Spice is located in Savage, one of Minneapolis’ southern suburbs. And if the prosaic town of Savage can’t quite live up to its name, Spice also fails to deliver on its promise of “[T]he…only authentic Thai Cuisine South of the River”. (I’m not sure, by the way, if the restaurant’s name is just Spice or Spice Thai.) Once upon a time I would not have bothered to eat at a Thai restaurant in the suburbs, but having been pleasantly surprised by Thai Curry House we were optimistic. Well, if recent history has taught us anything it is that optimism leads naturally to dull disappointment. So it was for us at Spice. Our lunch here a few weeks ago was very disappointing. I know I said I’d be changing the focus of my restaurant reviews with a view towards supporting immigrant-run places but I can’t bring myself to say that a place like Spice is better than it is.
However, they’re unlikely to be harmed in any way by my review. First of all, no one reads my blog (do you know anyone who does?); secondly, the look and feel of the restaurant suggests that they’re doing very well with the local population. It’s a large restaurant, done up stylishly and there were quite a few people eating there at lunch on a weekday. Despite their claims of authenticity on their website, this seems very much like food that has been severely toned down to meet stereotypical Minnesotan expectations. We asked for a number of things to be at their hottest setting and nothing was even remotely hot. Almost everything was sweet, however, and generally lacking any kind of funk. This is basically the Thai version of a mediocre Indian curry house. Well, perhaps they’re capable of better but unless I hear a very convincing case for that we are never going back—not when Thai Curry House is just a little further away in the opposite direction. The best I can say is that the service was friendly (though it wasn’t always very present).
This is hardly an enticing lead-in but in case you are interested in the particulars, here is what we ate:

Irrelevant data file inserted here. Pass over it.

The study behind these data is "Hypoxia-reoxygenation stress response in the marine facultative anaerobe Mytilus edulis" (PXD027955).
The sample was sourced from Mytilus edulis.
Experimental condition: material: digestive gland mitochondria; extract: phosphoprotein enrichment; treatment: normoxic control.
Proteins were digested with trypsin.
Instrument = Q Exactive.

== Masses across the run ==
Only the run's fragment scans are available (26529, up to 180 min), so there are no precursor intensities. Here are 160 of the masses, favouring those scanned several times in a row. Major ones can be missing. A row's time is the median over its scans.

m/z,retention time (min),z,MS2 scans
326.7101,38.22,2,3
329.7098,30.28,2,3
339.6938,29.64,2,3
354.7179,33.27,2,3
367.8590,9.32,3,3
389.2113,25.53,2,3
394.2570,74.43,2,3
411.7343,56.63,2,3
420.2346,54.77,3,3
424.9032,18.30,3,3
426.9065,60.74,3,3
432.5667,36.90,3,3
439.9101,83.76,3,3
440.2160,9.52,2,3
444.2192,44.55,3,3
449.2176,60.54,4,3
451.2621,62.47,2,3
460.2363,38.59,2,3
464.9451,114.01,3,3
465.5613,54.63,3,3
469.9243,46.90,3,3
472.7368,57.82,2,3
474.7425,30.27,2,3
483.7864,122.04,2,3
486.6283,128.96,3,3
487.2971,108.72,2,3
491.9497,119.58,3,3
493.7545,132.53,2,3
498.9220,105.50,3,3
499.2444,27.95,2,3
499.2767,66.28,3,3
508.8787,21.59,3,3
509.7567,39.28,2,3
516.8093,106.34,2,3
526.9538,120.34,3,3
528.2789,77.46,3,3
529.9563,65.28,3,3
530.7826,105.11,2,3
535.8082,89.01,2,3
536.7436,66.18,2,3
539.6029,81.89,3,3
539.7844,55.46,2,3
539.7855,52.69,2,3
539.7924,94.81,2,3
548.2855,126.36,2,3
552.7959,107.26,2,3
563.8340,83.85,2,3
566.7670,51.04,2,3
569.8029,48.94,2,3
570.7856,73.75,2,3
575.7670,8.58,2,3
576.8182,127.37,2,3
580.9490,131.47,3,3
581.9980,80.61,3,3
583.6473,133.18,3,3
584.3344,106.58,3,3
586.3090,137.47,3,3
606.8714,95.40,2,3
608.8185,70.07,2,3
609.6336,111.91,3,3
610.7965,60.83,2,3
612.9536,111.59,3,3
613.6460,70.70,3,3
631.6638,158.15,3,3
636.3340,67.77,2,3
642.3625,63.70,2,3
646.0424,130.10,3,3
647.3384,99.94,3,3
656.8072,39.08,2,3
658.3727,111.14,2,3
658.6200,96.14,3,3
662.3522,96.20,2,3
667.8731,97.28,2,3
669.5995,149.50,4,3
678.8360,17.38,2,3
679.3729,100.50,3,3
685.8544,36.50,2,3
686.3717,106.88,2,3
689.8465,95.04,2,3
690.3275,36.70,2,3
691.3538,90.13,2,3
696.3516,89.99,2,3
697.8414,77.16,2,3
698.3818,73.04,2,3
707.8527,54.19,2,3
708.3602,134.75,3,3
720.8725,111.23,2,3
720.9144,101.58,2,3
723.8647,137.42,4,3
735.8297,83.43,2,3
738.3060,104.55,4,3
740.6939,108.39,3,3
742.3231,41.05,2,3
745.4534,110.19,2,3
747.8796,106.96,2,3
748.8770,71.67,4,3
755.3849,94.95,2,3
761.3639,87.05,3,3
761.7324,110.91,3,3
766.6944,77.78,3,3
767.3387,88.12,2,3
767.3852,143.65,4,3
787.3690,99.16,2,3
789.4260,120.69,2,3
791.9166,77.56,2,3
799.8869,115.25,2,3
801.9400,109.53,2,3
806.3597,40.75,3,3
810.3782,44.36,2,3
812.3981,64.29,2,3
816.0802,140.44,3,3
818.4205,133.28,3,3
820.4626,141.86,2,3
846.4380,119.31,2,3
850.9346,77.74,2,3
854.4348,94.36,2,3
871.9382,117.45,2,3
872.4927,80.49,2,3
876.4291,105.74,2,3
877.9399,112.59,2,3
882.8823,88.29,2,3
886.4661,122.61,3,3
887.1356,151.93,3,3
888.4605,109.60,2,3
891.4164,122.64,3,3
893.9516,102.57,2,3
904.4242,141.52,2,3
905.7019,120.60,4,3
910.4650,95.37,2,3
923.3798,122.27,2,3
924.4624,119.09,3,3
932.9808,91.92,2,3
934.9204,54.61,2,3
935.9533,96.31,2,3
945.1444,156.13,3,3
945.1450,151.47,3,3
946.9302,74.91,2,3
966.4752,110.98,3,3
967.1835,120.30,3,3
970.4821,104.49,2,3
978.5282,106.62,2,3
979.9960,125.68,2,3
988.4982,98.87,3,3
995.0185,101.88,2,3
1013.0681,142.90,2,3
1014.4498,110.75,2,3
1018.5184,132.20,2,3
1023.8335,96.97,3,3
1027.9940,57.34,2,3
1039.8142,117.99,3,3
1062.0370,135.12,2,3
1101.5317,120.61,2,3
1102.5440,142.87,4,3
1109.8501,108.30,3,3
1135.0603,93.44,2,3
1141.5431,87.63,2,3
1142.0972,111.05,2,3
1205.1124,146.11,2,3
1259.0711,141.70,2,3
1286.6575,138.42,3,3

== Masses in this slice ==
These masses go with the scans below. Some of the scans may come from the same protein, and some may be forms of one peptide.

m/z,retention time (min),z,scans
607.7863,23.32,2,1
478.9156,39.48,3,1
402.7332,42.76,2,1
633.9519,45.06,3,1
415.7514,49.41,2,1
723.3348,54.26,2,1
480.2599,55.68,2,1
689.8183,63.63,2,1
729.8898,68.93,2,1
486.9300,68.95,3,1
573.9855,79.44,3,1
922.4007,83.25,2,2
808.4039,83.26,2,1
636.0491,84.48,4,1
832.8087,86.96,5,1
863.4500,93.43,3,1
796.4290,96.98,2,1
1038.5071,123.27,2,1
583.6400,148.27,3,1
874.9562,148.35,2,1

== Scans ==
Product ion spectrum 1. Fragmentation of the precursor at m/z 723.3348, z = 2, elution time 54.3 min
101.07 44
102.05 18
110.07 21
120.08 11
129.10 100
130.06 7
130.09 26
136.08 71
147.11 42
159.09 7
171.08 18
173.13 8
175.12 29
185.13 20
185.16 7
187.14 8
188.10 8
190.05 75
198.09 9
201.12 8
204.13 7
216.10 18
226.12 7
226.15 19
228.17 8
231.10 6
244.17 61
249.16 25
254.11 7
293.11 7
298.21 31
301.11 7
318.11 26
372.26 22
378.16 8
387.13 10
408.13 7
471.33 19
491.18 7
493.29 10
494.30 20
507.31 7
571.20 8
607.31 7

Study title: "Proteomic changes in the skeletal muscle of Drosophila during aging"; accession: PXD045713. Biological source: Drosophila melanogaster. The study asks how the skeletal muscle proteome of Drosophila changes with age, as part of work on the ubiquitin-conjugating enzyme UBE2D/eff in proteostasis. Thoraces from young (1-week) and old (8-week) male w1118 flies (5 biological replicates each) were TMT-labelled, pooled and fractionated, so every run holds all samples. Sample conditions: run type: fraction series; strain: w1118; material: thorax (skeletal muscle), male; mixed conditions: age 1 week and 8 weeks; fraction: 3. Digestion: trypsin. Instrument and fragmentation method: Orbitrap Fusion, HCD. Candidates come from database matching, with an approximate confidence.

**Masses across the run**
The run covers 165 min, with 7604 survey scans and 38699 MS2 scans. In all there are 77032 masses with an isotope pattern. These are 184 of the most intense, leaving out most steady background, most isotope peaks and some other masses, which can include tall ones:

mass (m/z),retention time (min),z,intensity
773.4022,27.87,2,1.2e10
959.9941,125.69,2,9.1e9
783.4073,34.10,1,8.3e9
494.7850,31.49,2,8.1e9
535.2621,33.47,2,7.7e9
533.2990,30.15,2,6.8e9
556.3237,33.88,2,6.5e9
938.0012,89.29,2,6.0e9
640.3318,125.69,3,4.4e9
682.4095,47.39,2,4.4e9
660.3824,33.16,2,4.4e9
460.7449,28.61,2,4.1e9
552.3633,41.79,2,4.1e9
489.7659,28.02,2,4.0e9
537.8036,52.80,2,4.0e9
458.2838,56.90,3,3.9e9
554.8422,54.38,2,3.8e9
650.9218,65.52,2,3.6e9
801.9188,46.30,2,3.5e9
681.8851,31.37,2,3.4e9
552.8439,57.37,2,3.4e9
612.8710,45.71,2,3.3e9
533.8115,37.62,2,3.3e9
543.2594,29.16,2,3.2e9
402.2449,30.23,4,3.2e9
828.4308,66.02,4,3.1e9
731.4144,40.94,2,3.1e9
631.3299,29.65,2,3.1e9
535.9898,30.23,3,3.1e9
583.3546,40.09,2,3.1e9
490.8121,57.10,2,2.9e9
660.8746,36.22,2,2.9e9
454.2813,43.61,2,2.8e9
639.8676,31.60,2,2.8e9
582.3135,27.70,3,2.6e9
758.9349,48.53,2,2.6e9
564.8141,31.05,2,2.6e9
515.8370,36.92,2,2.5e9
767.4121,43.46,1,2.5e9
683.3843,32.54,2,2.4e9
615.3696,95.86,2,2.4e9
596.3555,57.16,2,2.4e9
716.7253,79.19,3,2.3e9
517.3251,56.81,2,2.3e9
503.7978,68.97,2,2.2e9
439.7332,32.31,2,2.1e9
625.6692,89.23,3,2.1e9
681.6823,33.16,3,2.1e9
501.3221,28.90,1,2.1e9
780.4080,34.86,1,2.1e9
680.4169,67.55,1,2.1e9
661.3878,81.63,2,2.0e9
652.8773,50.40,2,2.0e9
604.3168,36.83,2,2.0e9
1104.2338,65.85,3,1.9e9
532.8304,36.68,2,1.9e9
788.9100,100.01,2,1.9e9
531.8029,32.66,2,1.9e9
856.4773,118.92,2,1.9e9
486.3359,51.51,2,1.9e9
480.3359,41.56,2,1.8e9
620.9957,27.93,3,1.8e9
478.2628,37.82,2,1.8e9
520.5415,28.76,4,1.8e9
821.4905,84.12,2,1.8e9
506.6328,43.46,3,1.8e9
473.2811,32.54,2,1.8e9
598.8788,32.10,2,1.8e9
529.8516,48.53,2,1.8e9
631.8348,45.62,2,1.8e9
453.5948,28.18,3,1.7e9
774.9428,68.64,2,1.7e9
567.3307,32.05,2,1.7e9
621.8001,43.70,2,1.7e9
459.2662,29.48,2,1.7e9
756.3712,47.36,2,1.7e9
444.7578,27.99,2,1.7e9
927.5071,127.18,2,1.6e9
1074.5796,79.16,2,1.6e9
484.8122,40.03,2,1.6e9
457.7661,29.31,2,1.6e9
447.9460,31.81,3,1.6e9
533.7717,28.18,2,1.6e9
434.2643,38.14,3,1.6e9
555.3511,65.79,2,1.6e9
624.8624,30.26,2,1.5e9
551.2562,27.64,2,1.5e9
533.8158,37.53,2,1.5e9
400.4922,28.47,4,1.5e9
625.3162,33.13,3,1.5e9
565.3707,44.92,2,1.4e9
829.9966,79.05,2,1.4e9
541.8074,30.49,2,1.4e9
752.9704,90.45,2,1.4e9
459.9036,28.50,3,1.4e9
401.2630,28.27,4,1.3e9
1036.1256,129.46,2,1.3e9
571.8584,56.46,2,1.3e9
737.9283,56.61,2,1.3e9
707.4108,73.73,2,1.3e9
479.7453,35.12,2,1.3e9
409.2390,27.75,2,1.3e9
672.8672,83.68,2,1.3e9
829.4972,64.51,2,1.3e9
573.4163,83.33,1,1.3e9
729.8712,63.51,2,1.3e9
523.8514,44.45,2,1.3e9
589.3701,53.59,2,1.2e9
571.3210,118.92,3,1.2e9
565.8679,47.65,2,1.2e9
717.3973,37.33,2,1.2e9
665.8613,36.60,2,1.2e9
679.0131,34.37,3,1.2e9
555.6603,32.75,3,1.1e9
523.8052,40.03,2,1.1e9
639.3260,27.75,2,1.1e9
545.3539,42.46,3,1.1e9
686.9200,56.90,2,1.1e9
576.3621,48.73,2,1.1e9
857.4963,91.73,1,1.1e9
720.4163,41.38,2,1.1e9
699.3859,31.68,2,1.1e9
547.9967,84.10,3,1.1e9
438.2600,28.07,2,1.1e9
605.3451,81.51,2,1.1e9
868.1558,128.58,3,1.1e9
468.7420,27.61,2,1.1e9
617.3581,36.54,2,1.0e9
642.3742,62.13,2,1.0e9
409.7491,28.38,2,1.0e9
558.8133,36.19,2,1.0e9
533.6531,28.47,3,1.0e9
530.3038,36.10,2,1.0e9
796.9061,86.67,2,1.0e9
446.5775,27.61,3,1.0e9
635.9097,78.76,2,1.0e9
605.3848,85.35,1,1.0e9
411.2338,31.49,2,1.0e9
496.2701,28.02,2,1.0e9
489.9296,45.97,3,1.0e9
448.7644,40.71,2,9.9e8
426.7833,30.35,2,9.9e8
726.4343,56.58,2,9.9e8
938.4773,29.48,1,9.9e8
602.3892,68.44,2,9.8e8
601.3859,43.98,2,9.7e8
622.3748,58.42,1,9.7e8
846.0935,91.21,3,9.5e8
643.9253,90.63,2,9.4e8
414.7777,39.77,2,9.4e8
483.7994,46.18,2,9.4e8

- Chicken satay: the brats were with us and so we had to order chicken satay. Six to an order, these were pretty decent and gave us some hope for the meal.
- Beef larb: This hope was let down a bit by the larb, which was not bad but had nothing to particularly recommend it (and was not particularly hot despite our asking for it to be).
- Green curry with pork: But the green curry made the larb seem like a masterpiece. Thick, sweet and cloying, it may as well have been made by heating up the contents of a can. We’d asked for it to be made at their hottest setting as well and it was just a little north of mild. Adding a lot of supplemental chilli paste gave it some bite but did little to fix the other problems.
- Beef noodle soup: We got this for the boys, who usually love noodle soups. Even they were not enthused about this one. The broth was characterless.
- Thai fried rice: This was okay, I guess.
For pictures of this uninspiring food (how can you resist?!) click on an image below to launch a slideshow.
Well, this put an end to our mini-run of promising meals in the southern suburbs. It wasn’t cheap either. All of the above came to about $65 with tax and tip. We had to go back to On’s Kitchen shortly after this to recover (we didn’t eat anything at that meal that I haven’t written up before and so there won’t be a writeup of that).
My next review will not be of a smaller, immigrant-run place: I’m making an exception to that policy for our meals at Piccolo, which closes in less than a month. We ate there again in late January and I’ll be writing that meal up next week—and we want to go back one more time before they close. After next week’s Piccolo review it will be a return to Somali food, with Tawakal in Burnsville and then probably some Mexican action. And if I can get the missus to agree we’ll eventually dip our toes back in the South Metro Thai waters—Joy’s Pattaya Thai was recently recommended in the comments elsewhere on the blog—but that probably won’t be for a little while.